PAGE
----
Christ falling down
St. Veronica is also seen in profile, wearing a corn coloured headdress and robe of a more golden hue, as she places the linen cloth over Jesus’s face so as to soothe his sweaty brow. Christ’s face as an emblem of the ferocity of the faith that will endure is imprinted on the cloth and becomes another way in which his life is remembered. Her name is Veronica, because it derives from the Latin vera icon meaning true icon or true likeness. While she might be a legendary saint, this is a commonplace image in Passion cycles and was a narrative from the apocryphal Gospel of Nicodemus. It is more common though to see the imprint of the face at this event. Here, though, as seen in so many of the works here, the idea is imparted in a less obvious way. The sculptor has exploited the lack of face again, by containing the whole of Christ’s face in the cloth. On the other hand, it might also have been an effective way of not having to carve out intricate facial details! Let us hope that it was passion that she wanted to render. Grief ripples through the vista of people’s backs, their bent bodies, their drapery, and their hands on faces. It is not suggested. It is experienced, but in the most imaginative and achingly boisterous way.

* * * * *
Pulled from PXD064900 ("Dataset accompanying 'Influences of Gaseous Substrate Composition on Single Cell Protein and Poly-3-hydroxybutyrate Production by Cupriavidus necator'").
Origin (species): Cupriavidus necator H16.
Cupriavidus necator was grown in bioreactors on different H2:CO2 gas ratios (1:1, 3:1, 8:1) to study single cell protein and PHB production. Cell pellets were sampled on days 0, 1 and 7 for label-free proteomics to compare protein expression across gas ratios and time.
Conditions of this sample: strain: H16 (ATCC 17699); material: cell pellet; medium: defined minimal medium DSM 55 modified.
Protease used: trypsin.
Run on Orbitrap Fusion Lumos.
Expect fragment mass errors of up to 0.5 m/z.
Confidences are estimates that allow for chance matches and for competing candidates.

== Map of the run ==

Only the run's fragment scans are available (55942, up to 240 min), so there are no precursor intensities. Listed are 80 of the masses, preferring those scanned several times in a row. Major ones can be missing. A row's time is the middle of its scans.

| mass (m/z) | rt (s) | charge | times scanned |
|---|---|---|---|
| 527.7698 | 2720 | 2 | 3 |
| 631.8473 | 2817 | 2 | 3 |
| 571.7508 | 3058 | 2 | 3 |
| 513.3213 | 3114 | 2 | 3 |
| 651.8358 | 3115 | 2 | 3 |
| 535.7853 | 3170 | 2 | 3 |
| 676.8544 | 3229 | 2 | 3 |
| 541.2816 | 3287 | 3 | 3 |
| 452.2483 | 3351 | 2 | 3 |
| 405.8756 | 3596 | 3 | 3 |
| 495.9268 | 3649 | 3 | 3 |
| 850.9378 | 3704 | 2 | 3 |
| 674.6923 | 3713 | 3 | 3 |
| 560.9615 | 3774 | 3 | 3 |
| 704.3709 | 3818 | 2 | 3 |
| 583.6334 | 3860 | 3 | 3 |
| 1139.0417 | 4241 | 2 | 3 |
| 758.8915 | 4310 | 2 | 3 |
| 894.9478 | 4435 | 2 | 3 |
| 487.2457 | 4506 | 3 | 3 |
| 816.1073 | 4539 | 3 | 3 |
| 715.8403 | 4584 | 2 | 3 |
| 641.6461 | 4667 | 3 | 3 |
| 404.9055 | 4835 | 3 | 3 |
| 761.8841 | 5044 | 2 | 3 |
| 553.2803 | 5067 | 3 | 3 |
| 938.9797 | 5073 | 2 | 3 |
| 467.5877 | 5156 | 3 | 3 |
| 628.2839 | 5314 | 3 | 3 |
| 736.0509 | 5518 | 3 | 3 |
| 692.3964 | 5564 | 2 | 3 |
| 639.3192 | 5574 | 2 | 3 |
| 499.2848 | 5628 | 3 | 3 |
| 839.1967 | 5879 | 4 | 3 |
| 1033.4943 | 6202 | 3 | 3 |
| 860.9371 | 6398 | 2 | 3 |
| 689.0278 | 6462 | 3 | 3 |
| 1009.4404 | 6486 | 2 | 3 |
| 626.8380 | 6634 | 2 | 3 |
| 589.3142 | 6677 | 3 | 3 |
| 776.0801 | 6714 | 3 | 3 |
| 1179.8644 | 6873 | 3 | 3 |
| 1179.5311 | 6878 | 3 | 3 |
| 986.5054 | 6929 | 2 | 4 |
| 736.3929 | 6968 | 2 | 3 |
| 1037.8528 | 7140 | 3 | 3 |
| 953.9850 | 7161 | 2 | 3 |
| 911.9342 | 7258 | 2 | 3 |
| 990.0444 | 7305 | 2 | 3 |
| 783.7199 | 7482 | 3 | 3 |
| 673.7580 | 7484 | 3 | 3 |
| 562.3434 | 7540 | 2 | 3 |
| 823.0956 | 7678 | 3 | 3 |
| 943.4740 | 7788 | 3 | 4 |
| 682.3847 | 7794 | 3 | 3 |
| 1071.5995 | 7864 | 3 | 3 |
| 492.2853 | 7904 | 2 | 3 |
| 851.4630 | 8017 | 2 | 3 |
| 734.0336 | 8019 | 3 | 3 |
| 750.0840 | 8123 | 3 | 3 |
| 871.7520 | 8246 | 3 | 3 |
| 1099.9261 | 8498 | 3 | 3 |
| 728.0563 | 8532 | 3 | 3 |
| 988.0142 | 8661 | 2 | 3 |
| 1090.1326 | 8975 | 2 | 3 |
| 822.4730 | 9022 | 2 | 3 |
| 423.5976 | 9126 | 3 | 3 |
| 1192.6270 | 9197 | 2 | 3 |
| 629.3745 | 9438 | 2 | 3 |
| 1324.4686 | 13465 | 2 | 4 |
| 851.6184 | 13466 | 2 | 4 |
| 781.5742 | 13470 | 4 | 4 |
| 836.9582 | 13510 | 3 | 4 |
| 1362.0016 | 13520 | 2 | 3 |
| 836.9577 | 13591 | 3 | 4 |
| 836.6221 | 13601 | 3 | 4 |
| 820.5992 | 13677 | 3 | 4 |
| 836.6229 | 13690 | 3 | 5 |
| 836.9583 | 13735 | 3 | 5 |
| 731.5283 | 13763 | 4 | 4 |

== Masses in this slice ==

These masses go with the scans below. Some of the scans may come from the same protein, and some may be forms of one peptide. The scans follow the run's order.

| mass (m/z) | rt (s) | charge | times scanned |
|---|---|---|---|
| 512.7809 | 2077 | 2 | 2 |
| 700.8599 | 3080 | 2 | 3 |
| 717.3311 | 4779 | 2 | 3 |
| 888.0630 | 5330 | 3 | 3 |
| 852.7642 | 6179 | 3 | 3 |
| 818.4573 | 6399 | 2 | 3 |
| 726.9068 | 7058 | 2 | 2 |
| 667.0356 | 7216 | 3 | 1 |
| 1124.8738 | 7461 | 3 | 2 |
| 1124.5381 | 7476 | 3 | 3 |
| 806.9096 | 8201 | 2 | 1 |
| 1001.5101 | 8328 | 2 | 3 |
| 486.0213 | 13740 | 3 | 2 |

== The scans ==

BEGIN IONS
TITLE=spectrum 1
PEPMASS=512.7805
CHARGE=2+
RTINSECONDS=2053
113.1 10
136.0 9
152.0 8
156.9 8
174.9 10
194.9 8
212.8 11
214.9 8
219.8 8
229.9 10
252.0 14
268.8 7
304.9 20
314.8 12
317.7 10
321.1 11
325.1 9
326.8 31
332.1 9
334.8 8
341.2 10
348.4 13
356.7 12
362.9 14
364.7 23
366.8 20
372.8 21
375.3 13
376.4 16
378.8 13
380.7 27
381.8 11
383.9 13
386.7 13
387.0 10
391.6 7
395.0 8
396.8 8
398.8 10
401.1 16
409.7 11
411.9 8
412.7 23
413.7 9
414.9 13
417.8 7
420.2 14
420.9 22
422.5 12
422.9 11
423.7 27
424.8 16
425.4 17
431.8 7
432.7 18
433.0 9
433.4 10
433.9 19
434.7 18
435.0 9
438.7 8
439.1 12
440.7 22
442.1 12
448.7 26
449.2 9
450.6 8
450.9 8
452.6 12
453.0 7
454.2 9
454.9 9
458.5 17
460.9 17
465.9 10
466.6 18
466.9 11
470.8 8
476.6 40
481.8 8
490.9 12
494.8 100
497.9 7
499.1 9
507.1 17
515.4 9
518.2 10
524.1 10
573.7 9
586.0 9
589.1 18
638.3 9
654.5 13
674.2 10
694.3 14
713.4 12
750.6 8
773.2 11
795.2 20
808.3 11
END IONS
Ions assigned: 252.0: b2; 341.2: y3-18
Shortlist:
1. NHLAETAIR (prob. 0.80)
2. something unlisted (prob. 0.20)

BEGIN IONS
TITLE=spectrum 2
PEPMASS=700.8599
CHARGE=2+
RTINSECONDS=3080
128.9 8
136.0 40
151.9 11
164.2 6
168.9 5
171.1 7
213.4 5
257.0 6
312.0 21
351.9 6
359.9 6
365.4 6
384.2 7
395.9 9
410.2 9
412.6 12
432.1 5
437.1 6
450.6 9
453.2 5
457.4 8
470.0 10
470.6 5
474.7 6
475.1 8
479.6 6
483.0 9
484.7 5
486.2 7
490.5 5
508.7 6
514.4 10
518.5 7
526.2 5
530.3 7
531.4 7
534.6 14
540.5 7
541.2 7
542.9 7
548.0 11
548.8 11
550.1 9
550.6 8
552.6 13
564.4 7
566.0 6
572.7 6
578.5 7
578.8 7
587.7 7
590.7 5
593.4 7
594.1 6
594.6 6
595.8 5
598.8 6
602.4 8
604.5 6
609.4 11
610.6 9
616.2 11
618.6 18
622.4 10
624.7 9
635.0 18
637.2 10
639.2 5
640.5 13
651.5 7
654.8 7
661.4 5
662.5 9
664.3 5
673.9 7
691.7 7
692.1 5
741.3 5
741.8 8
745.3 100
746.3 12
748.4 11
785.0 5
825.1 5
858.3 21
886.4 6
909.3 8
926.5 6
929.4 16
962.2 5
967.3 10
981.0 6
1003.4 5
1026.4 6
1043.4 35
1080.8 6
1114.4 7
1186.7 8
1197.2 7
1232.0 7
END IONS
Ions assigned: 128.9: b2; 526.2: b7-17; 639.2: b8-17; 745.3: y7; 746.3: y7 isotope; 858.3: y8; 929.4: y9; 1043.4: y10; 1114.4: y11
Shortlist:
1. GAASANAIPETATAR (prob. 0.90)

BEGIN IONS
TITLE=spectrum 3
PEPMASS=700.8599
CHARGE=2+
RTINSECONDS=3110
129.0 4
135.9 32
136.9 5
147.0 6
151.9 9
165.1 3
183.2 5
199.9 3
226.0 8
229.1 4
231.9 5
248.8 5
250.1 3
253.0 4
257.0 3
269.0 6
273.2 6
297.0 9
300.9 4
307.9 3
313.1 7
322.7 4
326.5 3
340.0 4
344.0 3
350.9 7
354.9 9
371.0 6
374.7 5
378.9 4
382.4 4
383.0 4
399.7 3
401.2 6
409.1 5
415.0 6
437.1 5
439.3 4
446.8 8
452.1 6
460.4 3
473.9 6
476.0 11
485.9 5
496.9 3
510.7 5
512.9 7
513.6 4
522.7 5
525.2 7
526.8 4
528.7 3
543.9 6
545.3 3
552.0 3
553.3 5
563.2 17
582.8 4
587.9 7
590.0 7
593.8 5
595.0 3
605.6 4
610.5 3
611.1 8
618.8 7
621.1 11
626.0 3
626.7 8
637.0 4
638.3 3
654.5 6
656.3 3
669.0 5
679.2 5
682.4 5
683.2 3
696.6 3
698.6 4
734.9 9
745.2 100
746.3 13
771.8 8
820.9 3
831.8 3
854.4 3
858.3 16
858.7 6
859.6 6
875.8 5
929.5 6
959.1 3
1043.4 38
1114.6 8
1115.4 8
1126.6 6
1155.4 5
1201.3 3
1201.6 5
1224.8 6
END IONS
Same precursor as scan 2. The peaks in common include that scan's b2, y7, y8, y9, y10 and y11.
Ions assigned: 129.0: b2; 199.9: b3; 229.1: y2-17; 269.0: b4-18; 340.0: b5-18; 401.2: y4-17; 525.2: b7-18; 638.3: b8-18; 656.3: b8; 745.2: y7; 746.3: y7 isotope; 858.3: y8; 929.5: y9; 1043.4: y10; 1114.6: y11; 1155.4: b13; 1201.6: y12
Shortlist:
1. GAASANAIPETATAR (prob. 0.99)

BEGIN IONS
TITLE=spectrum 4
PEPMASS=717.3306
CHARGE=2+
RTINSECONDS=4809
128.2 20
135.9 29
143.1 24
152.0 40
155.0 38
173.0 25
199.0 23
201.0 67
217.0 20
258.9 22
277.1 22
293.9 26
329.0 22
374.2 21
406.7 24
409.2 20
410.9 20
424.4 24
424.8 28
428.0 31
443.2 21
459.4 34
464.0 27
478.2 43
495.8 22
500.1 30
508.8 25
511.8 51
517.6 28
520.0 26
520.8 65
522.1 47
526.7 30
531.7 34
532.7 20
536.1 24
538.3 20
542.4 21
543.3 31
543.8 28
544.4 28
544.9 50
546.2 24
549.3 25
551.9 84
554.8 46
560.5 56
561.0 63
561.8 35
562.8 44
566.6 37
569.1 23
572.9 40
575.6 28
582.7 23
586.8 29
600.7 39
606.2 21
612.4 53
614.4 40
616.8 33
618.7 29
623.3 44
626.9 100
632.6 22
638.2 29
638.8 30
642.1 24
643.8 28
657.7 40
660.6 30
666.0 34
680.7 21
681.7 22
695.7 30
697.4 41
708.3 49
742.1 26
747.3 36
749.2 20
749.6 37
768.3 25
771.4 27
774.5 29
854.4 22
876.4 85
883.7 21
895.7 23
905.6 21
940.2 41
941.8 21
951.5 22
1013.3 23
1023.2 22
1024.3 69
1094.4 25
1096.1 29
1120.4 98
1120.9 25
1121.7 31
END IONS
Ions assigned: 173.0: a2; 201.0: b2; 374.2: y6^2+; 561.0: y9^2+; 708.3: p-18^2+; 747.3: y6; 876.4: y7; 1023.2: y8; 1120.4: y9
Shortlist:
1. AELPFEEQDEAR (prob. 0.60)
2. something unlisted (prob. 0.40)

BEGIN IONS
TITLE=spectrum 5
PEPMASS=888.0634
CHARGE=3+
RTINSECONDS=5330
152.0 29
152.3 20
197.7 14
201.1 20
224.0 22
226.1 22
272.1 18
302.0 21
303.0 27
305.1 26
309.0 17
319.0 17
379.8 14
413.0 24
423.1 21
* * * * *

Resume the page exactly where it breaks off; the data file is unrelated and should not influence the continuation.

St. Veronica


the pulling up of the cross


The Crucifixion


Shroud image


detail of Christ in his shroud

There is too another powerful image, a large bronze statue ensemble – of the Crucifixion, with a mourning John and a mourning Virgin below. The figures are separated from one another and thus one is able to walk around each figure. While John is usually seen standing straight supporting Mary at the Crucifixion scene, here we see him bent (as are so many figures in this church) with both his hands on his face, obscuring it completely. By contrast Mary’s face is exposed while her arms are outstretched towards the figure of Christ. Her hands do not touch, but they appear as if they are about to cup her son’s face, if she could reach, or even her tears. Her hands are not the expression of prayer or acceptance. From behind, we see the contour and angularity of the bronze cast to evoke her long robe and her grieving body. This is another strategic way in which to express sorrow and solemnity, without the sculptor being a slave to the depiction of sorrow with lips and eyes, facial wrinkles and lines. But as the technique of bronze casting is so cumbersome, this approach gave him more choice in where to stress the intricacies, such as the drapery. So delicate is the technique of bronze casting that the finer parts of any of the process are often knocked off in the casting kiln. The work was done by Charles Jagger and is called Kelham Rood (1929).